Southern Colorado metro areas susceptible to higher temperatures and more heat advisories

Children dressed in colorful shorts and bathing suites play in fountain sprays at the state fairgrounds in Pueblo, colorado. The area under the fountain is painted blue. There are brightly colored canopies for booths in the background
Shanna Lewis/KRCC News
Children play in the fountain during a hot day at the Colorado State Fair in Pueblo.

It's officially summer as of last week, so it may not be surprising to see heat advisories roll in. The National Weather Service issued advisories Monday for El Paso and Pueblo counties, as well as eastern Fremont County.

By Tuesday, Pueblo and Cañon City broke into triple digits, over 10 degrees higher than their average June temperatures, and heat advisories extended through the Lower Arkansas River Valley. Temperatures in La Junta climbed to 100 degrees and Trinidad saw similar conditions to Colorado Springs. Lamar reached 105. 

Though temperatures in the Lower Arkansas River Valley were generally higher than the Front Range on both days, the Weather Service waited until Tuesday to warn the southeast corner of the state.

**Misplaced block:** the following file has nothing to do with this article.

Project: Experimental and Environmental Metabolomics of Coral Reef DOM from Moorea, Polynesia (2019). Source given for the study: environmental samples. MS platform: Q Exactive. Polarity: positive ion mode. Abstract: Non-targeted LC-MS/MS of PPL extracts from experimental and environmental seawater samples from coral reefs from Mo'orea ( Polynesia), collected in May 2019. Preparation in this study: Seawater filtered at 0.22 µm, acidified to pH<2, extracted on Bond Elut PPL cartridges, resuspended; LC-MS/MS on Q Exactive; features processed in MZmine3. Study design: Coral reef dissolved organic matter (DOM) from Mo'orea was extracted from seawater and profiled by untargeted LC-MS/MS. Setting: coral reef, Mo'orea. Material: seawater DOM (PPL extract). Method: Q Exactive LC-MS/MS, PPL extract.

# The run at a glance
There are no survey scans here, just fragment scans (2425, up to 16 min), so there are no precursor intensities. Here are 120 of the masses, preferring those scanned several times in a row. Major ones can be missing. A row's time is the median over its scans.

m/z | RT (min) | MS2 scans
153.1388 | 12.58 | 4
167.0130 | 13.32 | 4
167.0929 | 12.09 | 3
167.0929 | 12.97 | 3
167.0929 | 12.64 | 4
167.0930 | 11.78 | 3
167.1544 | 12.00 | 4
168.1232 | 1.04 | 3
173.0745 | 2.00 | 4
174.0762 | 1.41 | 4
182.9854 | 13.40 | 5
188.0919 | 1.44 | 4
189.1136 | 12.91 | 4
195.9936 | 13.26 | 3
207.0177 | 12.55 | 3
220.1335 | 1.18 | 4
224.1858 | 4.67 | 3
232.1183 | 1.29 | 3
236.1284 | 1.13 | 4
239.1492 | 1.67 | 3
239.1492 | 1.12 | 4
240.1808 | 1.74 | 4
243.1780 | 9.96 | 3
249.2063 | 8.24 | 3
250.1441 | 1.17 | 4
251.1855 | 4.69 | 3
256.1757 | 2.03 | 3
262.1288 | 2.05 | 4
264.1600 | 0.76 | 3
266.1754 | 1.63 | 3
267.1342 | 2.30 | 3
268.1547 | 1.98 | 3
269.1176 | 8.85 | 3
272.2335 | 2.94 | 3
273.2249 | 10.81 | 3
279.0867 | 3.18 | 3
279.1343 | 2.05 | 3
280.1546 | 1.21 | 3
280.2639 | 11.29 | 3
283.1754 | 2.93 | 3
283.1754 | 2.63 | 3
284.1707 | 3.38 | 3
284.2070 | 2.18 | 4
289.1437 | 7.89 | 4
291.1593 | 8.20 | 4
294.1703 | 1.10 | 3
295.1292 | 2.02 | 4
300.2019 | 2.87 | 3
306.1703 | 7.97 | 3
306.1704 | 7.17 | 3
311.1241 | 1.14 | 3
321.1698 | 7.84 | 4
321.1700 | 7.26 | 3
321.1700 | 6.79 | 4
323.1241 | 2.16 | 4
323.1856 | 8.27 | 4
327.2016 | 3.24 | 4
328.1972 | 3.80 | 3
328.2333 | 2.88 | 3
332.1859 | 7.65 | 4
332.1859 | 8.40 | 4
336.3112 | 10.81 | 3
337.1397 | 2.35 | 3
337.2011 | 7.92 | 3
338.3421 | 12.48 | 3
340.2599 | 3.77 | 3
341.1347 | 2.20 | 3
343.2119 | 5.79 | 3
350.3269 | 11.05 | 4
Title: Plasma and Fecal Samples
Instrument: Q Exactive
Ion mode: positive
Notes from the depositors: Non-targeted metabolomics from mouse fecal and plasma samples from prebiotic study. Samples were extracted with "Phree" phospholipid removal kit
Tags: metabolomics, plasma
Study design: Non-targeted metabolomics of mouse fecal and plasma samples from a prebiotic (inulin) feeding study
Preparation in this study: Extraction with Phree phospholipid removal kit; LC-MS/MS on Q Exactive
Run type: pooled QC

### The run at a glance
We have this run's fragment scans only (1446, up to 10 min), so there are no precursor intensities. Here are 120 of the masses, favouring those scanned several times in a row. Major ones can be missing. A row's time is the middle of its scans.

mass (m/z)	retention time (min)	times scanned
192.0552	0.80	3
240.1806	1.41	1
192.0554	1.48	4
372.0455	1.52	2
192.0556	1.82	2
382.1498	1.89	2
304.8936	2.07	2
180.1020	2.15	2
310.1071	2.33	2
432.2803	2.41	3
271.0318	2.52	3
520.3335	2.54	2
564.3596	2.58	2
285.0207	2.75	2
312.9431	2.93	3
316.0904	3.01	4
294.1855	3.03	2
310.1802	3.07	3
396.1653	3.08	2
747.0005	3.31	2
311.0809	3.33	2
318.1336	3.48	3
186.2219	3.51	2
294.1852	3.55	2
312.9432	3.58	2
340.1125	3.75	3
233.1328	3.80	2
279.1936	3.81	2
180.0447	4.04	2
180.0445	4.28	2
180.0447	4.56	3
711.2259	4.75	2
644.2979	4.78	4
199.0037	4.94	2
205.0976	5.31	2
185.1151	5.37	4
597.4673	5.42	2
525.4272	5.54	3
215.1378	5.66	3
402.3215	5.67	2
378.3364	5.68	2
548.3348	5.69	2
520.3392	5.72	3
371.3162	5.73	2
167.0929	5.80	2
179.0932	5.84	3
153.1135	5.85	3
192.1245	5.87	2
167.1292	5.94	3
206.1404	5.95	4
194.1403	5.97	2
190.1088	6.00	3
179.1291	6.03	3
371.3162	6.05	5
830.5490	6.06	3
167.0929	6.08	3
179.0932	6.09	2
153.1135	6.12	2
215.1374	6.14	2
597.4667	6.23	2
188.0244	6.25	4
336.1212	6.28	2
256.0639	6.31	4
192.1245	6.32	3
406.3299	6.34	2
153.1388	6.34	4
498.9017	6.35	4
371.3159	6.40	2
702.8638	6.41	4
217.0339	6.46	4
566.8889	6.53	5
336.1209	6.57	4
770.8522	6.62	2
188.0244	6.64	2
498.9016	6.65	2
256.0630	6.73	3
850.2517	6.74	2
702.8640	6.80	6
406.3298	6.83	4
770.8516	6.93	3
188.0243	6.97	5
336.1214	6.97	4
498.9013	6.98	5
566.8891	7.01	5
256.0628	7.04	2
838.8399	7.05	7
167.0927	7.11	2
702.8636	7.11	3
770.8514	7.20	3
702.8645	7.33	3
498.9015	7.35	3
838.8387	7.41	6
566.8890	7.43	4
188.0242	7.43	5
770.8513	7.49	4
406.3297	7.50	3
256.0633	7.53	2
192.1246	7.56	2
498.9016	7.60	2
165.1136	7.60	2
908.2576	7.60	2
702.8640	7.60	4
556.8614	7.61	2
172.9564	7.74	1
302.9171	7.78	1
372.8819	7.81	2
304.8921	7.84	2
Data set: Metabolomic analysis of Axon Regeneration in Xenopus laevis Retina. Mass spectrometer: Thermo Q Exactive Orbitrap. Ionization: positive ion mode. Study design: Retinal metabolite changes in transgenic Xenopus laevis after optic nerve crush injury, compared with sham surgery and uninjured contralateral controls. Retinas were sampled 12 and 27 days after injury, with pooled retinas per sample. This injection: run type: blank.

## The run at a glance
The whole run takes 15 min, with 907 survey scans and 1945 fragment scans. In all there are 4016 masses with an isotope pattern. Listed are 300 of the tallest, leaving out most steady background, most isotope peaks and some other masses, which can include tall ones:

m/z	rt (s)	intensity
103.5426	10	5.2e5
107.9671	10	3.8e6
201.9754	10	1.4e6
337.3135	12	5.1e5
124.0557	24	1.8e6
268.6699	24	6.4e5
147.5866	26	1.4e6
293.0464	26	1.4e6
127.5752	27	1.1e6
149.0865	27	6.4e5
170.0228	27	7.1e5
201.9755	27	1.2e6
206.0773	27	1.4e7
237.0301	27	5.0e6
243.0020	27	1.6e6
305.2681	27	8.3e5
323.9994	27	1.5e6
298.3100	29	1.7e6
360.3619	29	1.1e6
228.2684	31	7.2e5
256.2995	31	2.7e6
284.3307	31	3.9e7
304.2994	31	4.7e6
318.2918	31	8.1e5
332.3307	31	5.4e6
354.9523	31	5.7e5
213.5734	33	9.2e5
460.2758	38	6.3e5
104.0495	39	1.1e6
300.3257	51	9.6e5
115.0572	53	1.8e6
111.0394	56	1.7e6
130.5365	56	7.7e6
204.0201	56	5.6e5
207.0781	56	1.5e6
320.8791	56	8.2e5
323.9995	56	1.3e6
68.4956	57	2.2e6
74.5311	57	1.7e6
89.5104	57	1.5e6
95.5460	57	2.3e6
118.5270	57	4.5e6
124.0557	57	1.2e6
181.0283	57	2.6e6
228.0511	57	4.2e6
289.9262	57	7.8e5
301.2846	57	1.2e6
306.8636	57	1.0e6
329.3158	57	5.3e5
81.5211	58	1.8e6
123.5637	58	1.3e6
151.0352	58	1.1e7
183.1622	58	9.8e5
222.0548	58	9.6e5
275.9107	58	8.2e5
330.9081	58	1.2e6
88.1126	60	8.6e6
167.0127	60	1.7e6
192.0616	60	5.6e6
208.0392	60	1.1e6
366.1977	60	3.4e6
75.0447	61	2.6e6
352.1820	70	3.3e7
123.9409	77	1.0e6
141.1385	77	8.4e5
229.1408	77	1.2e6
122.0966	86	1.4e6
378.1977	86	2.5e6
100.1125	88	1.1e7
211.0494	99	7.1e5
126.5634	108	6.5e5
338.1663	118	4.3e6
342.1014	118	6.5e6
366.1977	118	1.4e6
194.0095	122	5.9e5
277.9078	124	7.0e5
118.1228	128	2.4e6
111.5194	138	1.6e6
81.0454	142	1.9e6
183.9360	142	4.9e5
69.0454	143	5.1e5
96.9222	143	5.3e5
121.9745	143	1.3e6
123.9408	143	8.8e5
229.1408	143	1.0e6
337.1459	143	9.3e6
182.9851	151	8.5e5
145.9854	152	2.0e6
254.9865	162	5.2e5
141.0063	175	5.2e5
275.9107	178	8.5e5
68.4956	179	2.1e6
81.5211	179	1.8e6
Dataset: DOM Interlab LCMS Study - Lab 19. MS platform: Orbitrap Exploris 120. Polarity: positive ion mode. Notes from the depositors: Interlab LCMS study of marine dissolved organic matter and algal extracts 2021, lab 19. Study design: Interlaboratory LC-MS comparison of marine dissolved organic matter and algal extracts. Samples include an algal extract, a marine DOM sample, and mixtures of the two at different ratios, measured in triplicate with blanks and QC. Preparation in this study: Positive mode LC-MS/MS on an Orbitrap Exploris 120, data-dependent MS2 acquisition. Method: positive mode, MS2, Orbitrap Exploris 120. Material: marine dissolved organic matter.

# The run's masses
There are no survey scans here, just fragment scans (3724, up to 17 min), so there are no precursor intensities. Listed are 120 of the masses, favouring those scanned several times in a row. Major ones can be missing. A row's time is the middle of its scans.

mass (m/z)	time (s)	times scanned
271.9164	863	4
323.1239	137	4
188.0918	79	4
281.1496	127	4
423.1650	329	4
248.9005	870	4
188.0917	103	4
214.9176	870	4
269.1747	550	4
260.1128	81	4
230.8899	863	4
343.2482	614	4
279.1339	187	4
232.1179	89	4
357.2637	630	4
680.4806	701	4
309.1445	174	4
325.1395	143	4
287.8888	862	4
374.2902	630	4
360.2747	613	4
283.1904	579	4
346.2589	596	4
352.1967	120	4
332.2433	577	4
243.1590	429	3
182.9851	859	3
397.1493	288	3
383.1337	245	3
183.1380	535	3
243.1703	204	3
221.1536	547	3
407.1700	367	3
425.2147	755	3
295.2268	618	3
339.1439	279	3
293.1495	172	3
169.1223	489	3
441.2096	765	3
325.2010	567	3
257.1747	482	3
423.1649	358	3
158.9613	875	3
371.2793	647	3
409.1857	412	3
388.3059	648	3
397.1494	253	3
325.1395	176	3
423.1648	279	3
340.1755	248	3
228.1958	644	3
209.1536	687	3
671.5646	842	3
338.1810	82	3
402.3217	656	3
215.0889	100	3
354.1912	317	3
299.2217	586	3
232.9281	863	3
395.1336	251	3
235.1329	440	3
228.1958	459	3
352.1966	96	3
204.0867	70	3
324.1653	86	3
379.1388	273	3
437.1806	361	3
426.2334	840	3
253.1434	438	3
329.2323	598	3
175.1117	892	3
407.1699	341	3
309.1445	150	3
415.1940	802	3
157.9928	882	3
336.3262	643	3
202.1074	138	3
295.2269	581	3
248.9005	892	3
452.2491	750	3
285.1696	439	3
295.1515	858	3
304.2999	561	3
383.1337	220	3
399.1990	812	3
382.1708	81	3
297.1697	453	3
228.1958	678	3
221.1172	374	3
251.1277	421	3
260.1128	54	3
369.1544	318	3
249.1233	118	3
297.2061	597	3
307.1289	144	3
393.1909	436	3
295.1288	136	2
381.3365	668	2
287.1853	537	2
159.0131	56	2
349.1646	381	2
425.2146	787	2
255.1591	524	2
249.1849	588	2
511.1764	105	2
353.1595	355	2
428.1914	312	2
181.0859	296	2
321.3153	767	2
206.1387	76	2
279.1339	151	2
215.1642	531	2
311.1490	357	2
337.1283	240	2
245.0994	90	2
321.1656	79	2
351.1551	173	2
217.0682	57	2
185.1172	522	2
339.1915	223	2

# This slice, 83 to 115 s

Eric Petersen is a meteorologist with the National Weather Service in Pueblo. He said the delay was partly due to higher average temperatures in the Lower Arkansas River Valley.

“They’re several degrees hotter than say Pueblo or Colorado Springs, so the threshold for them is a little bit higher for a heat advisory,” he said. 

But it also comes down to something called the Heat Island Effect. 

“We have a lot of pavement. We have a lot of concrete. We have a lot of asphalt surfaces. We have a lot of buildings,” said Petersen. “Those surfaces absorb the sunlight and then reflect the heat out.” 

Ambient air temperatures above the street can far exceed the day’s forecasted high. According to the National Integrated Heat Health Information System, urban areas may experience mid-afternoon temperatures 15 to 20 degrees higher than surrounding vegetated areas. 

Temperatures may be higher in areas like La Junta and Lamar, but open green space moderates the intensity of the heat. 

Petersen said Southern Colorado metro areas can look forward to higher summer temperatures as populations and urban development increase. He expects around seven to 10 heat advisories this summer, but he cautions that temperatures are variable:

“Some years we haven’t issued any, some years we might issue more than 10. It just depends on how the climatology sets up for the summer,” he said.

The National Weather Service recommends the following safety measures to protect your health in the event of a heat advisory: 

  • Minimize exposure to direct sunlight.
  • Drink water (not very cold).
  • Seek air conditioned areas like malls and libraries.
  • If you have to be outside, stay in the shade.
  • Do not direct electric fans at yourself when the room temperature is above 90 degrees. The dry air will dehydrate you faster.